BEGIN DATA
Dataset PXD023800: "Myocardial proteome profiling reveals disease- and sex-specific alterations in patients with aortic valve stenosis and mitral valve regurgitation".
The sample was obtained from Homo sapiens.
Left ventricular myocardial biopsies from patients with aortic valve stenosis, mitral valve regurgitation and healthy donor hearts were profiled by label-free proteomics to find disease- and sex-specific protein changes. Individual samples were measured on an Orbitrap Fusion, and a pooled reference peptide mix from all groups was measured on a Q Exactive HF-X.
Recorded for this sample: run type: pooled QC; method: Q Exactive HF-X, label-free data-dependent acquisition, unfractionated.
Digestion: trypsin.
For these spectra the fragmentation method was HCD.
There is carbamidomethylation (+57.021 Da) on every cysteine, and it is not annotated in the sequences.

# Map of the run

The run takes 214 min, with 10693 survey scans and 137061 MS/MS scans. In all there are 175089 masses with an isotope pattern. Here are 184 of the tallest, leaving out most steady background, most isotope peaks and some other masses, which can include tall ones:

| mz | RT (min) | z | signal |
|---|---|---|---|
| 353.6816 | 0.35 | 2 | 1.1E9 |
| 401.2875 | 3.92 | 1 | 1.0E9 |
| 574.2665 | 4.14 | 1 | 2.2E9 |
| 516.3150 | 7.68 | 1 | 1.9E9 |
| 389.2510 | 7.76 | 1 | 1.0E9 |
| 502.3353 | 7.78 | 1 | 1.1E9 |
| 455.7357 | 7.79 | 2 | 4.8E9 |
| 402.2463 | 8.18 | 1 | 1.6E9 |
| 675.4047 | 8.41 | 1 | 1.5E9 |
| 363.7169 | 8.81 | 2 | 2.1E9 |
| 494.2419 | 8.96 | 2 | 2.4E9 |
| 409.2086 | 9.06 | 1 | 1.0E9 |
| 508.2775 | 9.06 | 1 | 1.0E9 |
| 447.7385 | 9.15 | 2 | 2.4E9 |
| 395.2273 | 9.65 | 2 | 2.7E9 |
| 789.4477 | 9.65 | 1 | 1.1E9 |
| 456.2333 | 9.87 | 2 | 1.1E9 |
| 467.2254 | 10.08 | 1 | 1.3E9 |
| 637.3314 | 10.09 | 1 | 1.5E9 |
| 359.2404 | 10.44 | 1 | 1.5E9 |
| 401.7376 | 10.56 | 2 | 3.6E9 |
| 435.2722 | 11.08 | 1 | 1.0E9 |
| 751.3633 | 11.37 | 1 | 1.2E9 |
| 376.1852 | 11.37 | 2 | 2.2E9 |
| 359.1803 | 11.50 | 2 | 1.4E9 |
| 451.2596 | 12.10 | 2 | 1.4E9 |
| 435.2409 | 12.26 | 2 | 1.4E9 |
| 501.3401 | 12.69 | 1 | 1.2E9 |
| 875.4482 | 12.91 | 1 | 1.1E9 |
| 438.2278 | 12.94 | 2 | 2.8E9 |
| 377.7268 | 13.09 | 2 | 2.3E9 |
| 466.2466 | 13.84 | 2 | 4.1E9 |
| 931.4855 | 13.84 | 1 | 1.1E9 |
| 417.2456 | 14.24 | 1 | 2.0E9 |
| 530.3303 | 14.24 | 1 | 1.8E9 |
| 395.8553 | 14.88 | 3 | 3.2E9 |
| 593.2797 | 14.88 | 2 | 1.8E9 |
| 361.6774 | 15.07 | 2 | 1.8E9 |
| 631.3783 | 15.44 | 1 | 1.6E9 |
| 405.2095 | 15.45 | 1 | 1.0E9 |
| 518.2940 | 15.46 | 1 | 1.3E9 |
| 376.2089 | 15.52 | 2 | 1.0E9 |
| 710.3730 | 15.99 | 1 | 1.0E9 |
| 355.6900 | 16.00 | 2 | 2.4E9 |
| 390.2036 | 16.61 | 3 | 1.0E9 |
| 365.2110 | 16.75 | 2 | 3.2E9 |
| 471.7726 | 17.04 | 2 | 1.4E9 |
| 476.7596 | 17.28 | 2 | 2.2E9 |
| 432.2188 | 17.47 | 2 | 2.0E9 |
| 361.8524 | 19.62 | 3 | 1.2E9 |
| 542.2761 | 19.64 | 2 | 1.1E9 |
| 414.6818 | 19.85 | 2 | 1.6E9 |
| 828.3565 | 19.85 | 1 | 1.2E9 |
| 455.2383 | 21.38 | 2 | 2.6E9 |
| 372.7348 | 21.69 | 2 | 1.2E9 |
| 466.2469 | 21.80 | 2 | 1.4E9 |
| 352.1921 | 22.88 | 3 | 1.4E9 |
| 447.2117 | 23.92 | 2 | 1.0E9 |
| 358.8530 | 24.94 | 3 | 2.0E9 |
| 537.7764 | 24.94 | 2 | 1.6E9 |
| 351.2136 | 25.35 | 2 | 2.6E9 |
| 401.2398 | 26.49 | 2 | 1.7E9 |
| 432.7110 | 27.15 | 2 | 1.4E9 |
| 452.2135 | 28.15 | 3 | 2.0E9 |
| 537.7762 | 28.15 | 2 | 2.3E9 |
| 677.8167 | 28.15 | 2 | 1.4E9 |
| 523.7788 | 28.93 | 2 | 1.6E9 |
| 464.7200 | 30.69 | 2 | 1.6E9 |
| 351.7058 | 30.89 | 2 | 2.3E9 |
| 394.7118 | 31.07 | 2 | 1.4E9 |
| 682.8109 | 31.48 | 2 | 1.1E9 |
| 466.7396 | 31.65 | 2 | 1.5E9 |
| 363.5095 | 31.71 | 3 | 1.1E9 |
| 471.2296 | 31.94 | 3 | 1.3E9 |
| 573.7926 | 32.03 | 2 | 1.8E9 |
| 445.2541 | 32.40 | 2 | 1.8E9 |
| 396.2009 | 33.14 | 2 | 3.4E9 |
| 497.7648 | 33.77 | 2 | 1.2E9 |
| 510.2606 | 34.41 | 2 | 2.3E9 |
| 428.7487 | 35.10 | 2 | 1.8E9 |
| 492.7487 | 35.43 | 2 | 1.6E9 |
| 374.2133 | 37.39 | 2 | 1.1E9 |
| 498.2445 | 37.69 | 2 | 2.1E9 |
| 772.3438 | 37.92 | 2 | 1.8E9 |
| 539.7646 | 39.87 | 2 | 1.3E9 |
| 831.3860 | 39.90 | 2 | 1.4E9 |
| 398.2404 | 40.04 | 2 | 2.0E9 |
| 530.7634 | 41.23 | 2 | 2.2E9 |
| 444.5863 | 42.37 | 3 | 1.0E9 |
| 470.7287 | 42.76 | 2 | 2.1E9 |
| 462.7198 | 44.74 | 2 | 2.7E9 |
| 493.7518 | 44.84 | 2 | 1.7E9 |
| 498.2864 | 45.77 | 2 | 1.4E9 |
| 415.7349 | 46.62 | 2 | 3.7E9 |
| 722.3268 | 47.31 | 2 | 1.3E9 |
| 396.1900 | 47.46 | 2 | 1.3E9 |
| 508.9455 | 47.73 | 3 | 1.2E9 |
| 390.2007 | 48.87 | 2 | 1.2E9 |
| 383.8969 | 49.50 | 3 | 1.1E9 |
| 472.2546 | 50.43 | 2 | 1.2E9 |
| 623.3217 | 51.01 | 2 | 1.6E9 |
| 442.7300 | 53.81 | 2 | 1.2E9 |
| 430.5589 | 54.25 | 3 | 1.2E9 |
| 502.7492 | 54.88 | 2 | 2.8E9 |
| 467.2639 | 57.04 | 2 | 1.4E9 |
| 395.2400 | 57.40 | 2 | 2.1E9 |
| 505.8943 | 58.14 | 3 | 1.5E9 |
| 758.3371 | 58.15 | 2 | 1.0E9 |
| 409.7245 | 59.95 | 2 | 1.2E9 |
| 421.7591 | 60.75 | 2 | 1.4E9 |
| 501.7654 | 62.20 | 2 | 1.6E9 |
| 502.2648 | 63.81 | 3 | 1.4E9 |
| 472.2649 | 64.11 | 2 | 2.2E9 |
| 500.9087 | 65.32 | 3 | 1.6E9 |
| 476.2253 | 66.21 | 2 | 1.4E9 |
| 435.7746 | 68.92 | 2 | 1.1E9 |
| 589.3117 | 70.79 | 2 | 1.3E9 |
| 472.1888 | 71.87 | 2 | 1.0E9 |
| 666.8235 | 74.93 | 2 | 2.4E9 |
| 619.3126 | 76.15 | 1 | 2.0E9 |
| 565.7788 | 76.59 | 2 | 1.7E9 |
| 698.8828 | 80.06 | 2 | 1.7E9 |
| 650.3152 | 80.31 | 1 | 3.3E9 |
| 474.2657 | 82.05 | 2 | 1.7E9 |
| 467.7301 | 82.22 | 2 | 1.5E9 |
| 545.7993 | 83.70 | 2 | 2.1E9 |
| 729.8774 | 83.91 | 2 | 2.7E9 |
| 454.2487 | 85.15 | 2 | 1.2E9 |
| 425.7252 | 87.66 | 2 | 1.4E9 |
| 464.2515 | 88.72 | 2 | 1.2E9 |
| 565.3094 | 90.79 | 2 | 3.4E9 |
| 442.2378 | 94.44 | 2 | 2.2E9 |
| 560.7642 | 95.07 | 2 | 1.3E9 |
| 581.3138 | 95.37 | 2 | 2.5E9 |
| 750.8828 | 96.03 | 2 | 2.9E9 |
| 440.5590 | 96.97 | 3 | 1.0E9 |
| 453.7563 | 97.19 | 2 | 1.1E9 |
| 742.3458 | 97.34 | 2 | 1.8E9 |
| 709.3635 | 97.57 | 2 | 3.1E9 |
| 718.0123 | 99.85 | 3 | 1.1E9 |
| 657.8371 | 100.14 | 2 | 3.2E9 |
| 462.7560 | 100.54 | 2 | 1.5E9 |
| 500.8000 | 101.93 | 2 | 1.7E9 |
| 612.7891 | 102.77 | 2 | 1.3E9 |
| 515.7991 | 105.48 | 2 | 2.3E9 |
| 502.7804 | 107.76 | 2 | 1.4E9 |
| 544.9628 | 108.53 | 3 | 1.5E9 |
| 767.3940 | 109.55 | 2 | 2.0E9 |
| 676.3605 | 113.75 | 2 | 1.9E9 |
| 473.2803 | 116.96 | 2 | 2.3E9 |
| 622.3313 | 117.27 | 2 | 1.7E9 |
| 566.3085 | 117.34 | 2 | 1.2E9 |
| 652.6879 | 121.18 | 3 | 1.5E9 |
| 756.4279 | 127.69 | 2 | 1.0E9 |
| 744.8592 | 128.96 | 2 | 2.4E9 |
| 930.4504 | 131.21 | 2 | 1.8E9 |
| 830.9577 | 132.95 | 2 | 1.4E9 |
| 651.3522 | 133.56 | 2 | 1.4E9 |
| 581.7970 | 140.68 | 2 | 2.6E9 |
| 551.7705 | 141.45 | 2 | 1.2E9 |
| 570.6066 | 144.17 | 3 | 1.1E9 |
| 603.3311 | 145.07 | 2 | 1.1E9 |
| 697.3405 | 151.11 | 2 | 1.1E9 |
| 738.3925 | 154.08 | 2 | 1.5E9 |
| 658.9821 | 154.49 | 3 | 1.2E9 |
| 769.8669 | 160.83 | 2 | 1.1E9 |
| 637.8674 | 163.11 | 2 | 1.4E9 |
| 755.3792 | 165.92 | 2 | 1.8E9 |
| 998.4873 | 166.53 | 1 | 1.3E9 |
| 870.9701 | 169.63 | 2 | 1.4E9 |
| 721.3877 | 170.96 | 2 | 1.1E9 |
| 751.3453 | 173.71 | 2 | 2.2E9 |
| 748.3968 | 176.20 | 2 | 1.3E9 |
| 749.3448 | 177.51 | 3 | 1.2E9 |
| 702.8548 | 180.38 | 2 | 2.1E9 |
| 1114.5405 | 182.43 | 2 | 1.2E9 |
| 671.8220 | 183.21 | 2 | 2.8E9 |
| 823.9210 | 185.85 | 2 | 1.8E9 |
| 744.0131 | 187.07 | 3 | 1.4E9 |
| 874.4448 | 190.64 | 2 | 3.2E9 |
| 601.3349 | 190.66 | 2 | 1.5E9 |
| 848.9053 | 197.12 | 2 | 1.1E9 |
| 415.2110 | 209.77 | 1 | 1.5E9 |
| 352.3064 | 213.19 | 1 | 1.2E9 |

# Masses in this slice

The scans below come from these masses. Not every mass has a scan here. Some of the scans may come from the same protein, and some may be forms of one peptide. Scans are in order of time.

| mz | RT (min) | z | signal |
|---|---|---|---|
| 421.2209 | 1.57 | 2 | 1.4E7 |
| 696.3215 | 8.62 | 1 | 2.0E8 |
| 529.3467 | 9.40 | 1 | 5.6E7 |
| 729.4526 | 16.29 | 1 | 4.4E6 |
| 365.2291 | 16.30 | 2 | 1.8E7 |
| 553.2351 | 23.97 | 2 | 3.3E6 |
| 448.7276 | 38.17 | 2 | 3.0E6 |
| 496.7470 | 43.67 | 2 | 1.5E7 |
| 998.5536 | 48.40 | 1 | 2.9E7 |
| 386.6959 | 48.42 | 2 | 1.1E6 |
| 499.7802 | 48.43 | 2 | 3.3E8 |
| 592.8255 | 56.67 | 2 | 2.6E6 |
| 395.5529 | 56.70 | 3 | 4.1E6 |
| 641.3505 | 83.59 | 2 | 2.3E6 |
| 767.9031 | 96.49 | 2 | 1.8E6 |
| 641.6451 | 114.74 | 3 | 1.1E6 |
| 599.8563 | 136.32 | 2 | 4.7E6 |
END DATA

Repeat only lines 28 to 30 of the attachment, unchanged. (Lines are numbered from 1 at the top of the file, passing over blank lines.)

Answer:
| 456.2333 | 9.87 | 2 | 1.1E9 |
| 467.2254 | 10.08 | 1 | 1.3E9 |
| 637.3314 | 10.09 | 1 | 1.5E9 |